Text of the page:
DescriptionAfter attacks on Greek-Australian businesses early in 1915 and as a pre-emptive measure if Greece, hitherto neutral in the Great War, joined the Central Powers, the Australian authorities conducted a ‘secret census’ of Greeks and Greek establishments in 1916. Lists were prepared containing the names, addresses, professions and ages of individuals, and lists with the addresses and owners of various businesses. The purpose was to intern these individuals if Greece entered the war on the side of the Central Powers. Adapting the theory of the ‘suspect community’, this article shows how the Australian authorities, driven by events that tended to show that Greece under King Constantine favoured the Central Powers and by the anti-Greek mobs that attacked Greek businesses, considered the Greek community ‘suspect’ and made preparations for its internment. While all foreign nationals were put under surveillance, especially after introduction of the War Precautions Act in October 1914, Greeks were the only group targeted in advance of their ‘old country’, which was neutral, joining the enemy. There were several measures that targeted, and thus discriminated against, Greeks, such as suspending the naturalisation applications of Greek men of military age and fit for service. This article focusses on the targeting of Greeks as part of the ‘secret census’, despite various Greek communities revealing that they support the pro-Entente former Greek Prime Minister, Eleftherios Venizelos. This indicates an underlying racism in both the Australian public, that attacked them and their establishments, and in the Australian authorities, who conducted the ‘secret census’.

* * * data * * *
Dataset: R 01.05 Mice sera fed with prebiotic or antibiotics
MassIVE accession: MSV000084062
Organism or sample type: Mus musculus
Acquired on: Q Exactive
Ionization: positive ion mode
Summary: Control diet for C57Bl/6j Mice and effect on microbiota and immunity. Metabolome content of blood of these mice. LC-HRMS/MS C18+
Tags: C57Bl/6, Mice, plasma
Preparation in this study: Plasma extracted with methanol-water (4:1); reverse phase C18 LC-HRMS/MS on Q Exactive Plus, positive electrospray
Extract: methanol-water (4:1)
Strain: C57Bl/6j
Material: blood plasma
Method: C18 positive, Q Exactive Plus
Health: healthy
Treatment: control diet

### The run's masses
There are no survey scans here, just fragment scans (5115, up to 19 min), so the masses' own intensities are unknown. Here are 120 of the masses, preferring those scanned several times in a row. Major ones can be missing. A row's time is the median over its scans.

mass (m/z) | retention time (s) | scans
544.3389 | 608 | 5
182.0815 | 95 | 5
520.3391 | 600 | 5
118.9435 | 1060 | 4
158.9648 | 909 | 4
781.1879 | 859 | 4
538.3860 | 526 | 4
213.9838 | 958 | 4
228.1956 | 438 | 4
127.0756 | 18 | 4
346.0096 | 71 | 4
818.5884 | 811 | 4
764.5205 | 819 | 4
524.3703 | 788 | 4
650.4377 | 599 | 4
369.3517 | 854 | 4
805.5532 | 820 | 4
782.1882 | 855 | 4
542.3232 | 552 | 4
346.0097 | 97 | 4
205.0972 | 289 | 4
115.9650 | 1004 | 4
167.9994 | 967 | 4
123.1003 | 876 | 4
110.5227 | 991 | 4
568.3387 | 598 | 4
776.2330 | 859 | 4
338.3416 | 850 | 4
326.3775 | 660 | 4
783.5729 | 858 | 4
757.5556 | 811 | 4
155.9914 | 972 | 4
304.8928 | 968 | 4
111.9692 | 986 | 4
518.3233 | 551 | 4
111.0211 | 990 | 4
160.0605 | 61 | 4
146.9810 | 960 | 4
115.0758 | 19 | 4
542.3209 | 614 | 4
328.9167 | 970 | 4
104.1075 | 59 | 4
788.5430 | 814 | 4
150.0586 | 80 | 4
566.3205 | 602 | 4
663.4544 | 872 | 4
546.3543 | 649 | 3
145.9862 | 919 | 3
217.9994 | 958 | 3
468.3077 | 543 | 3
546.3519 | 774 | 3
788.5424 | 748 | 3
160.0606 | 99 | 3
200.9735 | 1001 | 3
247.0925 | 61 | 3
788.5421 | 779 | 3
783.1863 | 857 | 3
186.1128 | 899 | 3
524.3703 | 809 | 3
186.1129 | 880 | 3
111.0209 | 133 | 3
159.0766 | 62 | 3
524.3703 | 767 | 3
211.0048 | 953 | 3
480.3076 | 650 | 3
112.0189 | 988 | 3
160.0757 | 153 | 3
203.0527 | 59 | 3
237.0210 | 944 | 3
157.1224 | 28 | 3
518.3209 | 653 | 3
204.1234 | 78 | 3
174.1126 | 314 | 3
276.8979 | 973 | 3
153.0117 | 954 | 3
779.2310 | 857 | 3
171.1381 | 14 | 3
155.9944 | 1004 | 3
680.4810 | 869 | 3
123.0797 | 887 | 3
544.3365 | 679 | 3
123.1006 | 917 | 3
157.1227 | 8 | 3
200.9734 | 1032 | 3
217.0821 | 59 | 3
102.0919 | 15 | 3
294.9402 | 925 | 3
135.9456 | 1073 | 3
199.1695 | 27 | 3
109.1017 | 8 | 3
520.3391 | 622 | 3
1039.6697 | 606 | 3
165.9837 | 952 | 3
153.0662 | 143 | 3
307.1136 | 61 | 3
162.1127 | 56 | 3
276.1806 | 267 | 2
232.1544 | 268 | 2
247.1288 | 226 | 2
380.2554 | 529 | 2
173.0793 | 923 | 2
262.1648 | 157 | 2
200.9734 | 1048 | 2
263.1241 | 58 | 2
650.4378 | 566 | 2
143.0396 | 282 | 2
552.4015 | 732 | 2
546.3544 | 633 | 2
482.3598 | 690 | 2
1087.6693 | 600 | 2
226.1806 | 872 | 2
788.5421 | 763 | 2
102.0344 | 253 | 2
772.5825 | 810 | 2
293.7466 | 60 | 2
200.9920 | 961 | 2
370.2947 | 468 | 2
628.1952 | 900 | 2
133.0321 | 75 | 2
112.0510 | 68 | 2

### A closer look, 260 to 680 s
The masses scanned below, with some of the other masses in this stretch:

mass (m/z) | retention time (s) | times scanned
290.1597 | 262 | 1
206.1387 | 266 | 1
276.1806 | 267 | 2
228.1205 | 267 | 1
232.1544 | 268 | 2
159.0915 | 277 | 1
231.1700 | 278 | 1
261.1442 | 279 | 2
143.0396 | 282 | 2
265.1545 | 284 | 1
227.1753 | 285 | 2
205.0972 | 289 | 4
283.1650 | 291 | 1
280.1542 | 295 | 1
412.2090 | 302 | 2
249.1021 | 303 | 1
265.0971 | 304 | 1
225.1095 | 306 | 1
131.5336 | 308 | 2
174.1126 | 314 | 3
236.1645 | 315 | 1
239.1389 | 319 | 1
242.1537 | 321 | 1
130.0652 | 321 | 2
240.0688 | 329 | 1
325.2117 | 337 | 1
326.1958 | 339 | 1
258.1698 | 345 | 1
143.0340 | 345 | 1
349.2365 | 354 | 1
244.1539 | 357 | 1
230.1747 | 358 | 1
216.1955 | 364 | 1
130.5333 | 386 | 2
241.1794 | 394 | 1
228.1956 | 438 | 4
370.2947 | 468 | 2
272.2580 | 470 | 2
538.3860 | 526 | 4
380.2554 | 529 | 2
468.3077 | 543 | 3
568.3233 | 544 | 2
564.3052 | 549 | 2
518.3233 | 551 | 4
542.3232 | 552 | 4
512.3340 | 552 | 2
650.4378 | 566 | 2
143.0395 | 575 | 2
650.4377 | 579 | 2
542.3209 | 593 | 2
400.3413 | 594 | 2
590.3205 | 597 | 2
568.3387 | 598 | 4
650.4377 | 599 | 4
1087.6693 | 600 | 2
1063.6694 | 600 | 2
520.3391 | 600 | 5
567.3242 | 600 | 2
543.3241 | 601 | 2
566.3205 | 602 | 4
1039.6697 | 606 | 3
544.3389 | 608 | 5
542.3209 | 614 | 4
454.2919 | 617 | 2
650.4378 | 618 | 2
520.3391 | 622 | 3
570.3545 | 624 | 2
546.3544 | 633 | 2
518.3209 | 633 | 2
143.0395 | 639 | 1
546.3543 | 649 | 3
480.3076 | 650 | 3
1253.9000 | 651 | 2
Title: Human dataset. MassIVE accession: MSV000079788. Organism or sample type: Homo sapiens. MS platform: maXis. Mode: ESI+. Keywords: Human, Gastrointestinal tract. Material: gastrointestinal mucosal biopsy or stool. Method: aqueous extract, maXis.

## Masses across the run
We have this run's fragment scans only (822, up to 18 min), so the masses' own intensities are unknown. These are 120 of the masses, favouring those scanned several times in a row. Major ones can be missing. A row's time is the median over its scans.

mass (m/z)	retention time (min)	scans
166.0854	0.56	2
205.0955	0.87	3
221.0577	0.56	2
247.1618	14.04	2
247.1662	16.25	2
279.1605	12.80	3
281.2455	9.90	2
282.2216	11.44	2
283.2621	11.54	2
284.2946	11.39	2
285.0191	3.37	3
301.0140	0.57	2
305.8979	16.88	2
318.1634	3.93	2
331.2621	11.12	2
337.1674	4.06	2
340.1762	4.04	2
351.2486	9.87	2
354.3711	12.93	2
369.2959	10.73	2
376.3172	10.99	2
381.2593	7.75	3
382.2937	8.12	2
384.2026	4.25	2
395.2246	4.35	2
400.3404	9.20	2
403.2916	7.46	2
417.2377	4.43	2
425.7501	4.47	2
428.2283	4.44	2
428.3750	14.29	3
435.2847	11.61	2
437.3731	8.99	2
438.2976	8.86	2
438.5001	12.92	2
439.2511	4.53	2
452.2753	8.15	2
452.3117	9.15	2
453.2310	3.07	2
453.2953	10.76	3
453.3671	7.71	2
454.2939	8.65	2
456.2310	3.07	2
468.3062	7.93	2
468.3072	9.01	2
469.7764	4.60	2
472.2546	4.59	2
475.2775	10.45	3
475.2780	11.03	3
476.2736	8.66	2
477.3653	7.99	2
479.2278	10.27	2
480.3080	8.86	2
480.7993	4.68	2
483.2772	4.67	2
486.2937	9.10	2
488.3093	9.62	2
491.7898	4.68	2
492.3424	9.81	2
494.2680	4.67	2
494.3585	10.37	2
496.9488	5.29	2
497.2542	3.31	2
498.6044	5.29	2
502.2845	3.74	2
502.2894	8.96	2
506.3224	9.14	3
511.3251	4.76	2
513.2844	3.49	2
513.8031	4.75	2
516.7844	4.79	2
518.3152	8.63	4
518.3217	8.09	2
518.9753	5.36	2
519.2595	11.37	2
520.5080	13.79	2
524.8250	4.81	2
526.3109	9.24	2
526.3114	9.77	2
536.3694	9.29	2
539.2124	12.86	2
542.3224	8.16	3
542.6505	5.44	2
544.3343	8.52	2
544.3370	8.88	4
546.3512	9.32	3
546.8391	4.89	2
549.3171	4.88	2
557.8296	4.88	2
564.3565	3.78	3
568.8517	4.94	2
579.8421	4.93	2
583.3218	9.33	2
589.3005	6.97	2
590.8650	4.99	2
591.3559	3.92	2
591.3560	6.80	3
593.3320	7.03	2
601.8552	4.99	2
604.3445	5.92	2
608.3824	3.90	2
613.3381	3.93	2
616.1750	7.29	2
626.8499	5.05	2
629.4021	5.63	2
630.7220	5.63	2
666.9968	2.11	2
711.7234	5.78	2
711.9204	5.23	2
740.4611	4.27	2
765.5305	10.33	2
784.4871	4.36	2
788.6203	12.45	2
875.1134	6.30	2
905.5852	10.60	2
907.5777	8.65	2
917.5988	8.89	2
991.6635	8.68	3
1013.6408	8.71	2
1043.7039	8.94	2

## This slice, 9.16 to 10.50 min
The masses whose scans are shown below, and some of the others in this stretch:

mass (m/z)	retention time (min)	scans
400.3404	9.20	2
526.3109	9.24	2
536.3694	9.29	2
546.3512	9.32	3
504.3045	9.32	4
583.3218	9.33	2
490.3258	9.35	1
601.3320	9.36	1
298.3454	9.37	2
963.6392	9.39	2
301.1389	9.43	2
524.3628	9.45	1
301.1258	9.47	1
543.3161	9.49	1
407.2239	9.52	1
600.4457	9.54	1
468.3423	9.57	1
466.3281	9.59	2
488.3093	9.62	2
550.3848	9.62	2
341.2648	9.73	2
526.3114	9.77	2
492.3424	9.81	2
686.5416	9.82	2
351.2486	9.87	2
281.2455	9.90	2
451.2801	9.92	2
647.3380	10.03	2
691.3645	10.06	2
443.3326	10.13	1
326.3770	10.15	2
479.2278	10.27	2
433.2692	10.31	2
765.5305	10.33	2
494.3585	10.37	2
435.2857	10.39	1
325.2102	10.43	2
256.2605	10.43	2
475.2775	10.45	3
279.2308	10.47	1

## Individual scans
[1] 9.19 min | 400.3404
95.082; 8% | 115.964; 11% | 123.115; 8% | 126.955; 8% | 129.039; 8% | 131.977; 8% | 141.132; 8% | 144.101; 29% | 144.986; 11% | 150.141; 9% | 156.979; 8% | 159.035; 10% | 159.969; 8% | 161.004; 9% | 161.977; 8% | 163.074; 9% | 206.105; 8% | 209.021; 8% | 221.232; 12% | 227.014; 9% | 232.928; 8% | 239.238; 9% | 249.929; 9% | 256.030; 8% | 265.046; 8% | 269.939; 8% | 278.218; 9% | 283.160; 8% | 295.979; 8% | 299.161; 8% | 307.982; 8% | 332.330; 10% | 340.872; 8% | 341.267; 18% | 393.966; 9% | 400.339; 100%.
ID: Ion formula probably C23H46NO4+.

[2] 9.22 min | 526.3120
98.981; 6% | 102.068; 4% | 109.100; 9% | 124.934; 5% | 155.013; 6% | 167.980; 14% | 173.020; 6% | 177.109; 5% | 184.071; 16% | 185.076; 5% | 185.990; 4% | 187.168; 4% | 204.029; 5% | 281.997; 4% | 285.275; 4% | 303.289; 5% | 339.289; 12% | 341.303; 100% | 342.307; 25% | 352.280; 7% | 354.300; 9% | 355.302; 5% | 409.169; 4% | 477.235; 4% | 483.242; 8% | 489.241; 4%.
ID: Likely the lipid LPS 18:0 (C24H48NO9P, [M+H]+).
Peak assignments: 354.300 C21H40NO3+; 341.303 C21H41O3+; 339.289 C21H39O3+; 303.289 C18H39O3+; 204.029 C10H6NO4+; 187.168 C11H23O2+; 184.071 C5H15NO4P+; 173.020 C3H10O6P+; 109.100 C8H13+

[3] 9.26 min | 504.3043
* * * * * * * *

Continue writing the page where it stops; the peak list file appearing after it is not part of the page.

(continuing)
|Period||5 Jul 2023|
|Event title||Australian Historical Association (AHA) Conference 2023: ‘Milestones’: AHA Conference 2023: ‘Milestones’|
|Location||Melbourne, Australia, Victoria|
|Degree of Recognition||National|
Activity: Talk or presentation types › Invited talk
Making and Monitoring a ‘Suspect Community’: Australian Attacks on Greeks and the ‘Secret Census’ in 1916
Activity: Talk or presentation types › Oral presentation